Lest you think that the days of major change are behind us, don’t worry!  As we have stated before, our first years have focused almost exclusively on the “hows” and “whys” of education.  As a private school, however, we have the luxury/responsibility/opportunity to also determine the “what”.  While always being cognizant of what is required at our graduates’ next schools of choice, a true belief in a “floor, but not a ceiling” requires us to determine for ourselves what academic outcomes to reach for.  For example, if we believe that Ontario’s math standards are less than (we do!), then we have a responsibility to aim higher (we will!).  To do that work well – to truly map our curriculum across each grade and every subject – is a significant project that requires significant expertise.  So, yes, more change (and more consultants!) are in our future.

The work of being the best school we can is as endless as the work of being the best selves we can.  Schools are organizations with learning at their hearts, and growth-seeking in their souls.  Schools are only as good as their teachers and only as successful as their students.  We simply can’t wait to open the doors on Monday to our terrific team of talented teachers and the following Tuesday to our super squad of spirited students.  Our compass is pointed squarely at our North Stars and our team is eager to guide us on our shared journey.

For those of you squeezing every last drop of summer to be had, we hope you check every last item off your summer bucket list!  For all of us, as they say, enjoy the calm before the calm…

[MAJOR TEASER: We are scheduling a major announcement in the next couple of months on how we plan to secure the long-term future of our school.  It is very exciting and will be a big moment for us and our community.  Stay tuned.]

How We Are Spending Your Summer Vacation (2019)

Happy Summer!

We hope everyone is enjoying the beginning to middle of summer!  While our teachers are cycling in and out, vacationing and thinking about the future, and while our administrative team is also taking some downtime and ramping up for the next school year, I wanted to take an opportunity to share some updates and exciting news.  (If all you are interested in is the hiring updates, you can scroll straight through to the bottom!  You will be getting updated handbooks and relevant information later on in August.)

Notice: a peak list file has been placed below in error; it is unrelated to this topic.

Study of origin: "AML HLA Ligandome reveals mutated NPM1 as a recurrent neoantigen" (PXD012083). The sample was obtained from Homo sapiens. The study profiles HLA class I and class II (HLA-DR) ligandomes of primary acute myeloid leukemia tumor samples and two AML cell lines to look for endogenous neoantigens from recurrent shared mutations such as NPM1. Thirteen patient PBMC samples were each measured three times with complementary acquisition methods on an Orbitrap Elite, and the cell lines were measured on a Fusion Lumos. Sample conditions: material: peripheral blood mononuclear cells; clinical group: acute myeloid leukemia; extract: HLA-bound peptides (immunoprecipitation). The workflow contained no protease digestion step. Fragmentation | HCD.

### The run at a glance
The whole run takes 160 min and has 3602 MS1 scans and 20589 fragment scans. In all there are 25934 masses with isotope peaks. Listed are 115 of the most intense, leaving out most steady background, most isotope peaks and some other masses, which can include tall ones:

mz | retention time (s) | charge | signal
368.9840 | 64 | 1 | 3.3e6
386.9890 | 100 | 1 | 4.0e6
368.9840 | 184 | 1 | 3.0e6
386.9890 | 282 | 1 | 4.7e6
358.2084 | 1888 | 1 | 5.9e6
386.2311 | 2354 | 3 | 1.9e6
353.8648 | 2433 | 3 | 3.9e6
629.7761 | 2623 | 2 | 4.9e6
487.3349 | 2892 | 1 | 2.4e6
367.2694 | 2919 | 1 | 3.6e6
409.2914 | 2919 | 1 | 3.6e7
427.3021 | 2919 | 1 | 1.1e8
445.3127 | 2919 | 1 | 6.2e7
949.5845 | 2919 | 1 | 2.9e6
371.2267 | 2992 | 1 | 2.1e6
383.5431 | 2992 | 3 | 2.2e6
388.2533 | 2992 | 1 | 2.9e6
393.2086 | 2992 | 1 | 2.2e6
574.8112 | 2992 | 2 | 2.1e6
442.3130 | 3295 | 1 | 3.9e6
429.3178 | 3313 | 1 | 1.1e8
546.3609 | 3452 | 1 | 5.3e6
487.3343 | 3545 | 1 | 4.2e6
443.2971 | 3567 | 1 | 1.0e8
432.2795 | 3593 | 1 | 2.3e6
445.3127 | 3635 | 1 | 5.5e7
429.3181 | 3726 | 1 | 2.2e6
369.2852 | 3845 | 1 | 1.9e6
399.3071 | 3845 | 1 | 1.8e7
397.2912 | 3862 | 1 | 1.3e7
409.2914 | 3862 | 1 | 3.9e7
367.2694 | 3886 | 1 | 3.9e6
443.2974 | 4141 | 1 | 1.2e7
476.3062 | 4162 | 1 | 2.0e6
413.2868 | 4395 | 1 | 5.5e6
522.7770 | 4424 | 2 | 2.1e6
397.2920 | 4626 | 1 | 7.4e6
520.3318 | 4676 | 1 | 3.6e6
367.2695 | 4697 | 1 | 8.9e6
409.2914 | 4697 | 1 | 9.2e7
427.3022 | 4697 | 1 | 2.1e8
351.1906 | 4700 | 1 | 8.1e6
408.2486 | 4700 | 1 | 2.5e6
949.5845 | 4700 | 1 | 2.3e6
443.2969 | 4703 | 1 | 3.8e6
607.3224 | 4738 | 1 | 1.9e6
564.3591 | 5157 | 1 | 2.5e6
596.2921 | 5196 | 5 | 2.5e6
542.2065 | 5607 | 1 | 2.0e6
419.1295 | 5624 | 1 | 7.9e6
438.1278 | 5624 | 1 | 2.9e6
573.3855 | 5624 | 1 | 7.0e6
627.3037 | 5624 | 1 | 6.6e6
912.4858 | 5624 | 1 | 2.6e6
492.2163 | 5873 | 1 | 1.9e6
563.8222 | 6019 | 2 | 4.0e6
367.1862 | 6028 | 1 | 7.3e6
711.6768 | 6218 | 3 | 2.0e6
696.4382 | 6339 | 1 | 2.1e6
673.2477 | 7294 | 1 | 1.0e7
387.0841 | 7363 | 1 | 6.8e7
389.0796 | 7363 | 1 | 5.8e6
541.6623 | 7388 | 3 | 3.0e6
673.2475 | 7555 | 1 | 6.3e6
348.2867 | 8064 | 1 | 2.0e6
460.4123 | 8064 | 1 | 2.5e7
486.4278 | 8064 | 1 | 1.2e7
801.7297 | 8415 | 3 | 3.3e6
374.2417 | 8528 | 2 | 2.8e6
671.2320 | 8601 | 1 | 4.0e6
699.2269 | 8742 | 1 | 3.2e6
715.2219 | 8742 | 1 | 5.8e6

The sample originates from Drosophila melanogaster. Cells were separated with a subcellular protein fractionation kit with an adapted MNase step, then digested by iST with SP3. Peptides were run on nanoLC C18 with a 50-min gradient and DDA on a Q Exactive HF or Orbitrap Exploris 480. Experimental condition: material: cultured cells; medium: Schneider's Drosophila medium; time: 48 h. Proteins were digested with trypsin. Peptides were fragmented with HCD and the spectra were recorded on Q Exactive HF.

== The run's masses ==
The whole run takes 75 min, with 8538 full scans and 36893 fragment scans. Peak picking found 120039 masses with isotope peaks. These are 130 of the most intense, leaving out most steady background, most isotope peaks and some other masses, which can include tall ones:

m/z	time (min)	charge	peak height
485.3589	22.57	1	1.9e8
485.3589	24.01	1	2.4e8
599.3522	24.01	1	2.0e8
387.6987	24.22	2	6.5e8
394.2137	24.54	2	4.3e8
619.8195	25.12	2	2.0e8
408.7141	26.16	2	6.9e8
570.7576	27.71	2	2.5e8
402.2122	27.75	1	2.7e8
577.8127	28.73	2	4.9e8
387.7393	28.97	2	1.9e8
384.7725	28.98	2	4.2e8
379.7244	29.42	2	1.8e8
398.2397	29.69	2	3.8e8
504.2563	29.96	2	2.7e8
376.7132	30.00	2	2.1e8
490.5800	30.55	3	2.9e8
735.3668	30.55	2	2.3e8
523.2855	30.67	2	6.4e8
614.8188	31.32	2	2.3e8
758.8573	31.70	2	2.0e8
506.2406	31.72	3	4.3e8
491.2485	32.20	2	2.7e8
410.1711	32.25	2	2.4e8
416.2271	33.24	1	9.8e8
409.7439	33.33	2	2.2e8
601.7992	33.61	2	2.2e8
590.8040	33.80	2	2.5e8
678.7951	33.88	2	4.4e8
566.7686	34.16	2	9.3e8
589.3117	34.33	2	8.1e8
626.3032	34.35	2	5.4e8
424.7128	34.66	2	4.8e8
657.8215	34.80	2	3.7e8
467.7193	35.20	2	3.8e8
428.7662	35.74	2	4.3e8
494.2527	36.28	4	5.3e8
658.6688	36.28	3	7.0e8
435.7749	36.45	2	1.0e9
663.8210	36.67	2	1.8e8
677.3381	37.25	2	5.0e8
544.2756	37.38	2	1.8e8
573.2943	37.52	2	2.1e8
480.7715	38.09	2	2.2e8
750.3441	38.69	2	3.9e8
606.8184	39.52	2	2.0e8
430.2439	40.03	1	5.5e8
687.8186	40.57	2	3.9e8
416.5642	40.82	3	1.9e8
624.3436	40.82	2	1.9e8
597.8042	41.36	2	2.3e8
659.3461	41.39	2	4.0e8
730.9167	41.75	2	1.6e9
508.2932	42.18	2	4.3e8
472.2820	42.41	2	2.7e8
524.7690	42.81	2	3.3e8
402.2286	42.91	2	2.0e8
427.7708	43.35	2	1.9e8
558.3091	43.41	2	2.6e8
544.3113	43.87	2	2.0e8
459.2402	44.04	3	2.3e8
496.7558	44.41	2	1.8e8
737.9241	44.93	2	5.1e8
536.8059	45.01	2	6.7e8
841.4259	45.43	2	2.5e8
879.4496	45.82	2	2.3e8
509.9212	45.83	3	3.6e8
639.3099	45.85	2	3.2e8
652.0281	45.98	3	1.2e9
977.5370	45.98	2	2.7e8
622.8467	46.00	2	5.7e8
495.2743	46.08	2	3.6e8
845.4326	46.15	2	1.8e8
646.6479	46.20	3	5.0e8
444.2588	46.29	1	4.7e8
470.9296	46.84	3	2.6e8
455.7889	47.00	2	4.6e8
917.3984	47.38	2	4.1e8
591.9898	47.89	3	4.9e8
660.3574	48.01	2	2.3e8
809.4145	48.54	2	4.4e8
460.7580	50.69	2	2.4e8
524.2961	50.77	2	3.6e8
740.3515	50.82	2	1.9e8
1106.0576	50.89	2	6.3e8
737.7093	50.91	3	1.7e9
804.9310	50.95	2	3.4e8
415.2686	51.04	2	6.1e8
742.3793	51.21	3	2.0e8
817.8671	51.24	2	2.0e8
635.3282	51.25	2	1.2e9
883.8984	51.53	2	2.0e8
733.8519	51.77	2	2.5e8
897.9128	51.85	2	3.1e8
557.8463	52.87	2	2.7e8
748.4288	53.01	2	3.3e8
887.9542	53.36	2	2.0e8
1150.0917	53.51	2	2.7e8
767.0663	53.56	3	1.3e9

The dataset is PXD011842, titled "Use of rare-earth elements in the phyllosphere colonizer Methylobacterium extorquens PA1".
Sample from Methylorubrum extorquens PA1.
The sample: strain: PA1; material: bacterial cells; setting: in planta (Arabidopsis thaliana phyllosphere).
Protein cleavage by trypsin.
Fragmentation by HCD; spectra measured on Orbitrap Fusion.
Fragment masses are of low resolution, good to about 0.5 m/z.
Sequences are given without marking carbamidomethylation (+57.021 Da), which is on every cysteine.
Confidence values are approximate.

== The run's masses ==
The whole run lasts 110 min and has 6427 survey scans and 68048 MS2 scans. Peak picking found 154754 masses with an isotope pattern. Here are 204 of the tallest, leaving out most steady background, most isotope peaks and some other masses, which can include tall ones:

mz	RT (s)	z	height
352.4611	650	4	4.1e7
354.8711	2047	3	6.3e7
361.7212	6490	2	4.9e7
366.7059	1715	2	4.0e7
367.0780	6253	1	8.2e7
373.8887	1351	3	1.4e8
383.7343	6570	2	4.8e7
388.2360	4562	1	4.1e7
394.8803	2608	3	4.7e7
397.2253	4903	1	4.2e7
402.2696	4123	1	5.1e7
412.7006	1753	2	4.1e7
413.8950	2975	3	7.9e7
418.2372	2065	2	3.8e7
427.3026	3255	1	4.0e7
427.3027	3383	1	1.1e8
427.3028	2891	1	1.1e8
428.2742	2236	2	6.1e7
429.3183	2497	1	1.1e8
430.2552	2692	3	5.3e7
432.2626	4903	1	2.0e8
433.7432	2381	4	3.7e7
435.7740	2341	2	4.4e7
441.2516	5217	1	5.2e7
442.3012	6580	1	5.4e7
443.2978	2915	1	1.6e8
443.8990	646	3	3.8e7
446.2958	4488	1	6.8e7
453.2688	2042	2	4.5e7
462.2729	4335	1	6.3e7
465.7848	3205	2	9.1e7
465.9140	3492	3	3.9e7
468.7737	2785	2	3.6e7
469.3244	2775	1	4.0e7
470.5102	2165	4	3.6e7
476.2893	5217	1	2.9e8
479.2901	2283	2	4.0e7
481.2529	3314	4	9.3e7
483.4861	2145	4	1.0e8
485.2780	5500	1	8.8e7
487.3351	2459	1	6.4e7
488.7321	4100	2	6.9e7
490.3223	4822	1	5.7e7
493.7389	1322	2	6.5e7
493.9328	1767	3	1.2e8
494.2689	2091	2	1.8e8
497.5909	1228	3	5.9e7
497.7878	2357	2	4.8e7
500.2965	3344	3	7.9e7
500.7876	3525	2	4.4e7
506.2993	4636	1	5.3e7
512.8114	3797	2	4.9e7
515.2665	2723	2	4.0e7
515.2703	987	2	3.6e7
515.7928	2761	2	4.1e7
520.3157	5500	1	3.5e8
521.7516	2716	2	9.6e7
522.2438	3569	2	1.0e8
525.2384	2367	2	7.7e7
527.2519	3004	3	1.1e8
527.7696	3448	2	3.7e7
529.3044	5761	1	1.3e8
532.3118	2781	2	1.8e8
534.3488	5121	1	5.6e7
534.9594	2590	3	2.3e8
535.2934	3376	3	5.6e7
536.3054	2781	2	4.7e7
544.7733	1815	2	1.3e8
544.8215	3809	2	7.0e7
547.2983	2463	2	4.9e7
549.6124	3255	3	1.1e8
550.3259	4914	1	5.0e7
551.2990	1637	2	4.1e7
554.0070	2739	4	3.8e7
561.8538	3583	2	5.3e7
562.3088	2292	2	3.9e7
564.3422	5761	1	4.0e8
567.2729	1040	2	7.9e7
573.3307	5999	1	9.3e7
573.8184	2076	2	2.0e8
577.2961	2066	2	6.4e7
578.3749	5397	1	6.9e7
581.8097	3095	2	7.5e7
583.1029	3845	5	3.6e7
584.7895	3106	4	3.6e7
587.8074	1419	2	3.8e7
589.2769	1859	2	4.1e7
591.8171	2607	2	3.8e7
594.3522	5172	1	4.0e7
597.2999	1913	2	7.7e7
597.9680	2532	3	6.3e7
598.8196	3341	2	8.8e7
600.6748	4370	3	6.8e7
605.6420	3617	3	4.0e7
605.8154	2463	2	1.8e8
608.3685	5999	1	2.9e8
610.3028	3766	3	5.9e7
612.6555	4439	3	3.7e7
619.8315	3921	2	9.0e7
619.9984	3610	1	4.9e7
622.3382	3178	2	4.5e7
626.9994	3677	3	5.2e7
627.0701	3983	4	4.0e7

Building Learning Communities Conference

Last week, I had the privilege of taking a team of OJCS Teachers to Boston for the the Building Learning Communities Conference.  It was equal parts validation and inspiration to see how far our school has come.  Our teachers had an opportunity to see just how innovative OJCS currently is, while being exposed to thinkers and ideas that will continue to propel us forward.  If you want a taste of what we learned and how we thought about it, I invite you to scroll through my Wakelet below:

Makerspace Update

Yes, we are still building the Makerspace!  And, yes, it has come with some of the inevitable delays of construction.  We will unlikely be ready to open on Day 1, but are working hard to get it done as quickly as we can.  We are planning to open with Science in a different space (TBD) and will provide updates as we get closer to the start of school.

OJCS & CBB

I am looking forward on Thursday to my annual visit to CBB to say “hi” to our OJCS students and alumni.  I’ll post pictures on social media.

Hiring Update

We are pleased to share with you an update of new hires as we are almost completely staffed up for 2019-2020!  We are thrilled that these new administrators are joining our amazing team of returning administrators and teachers to make next year our best yet!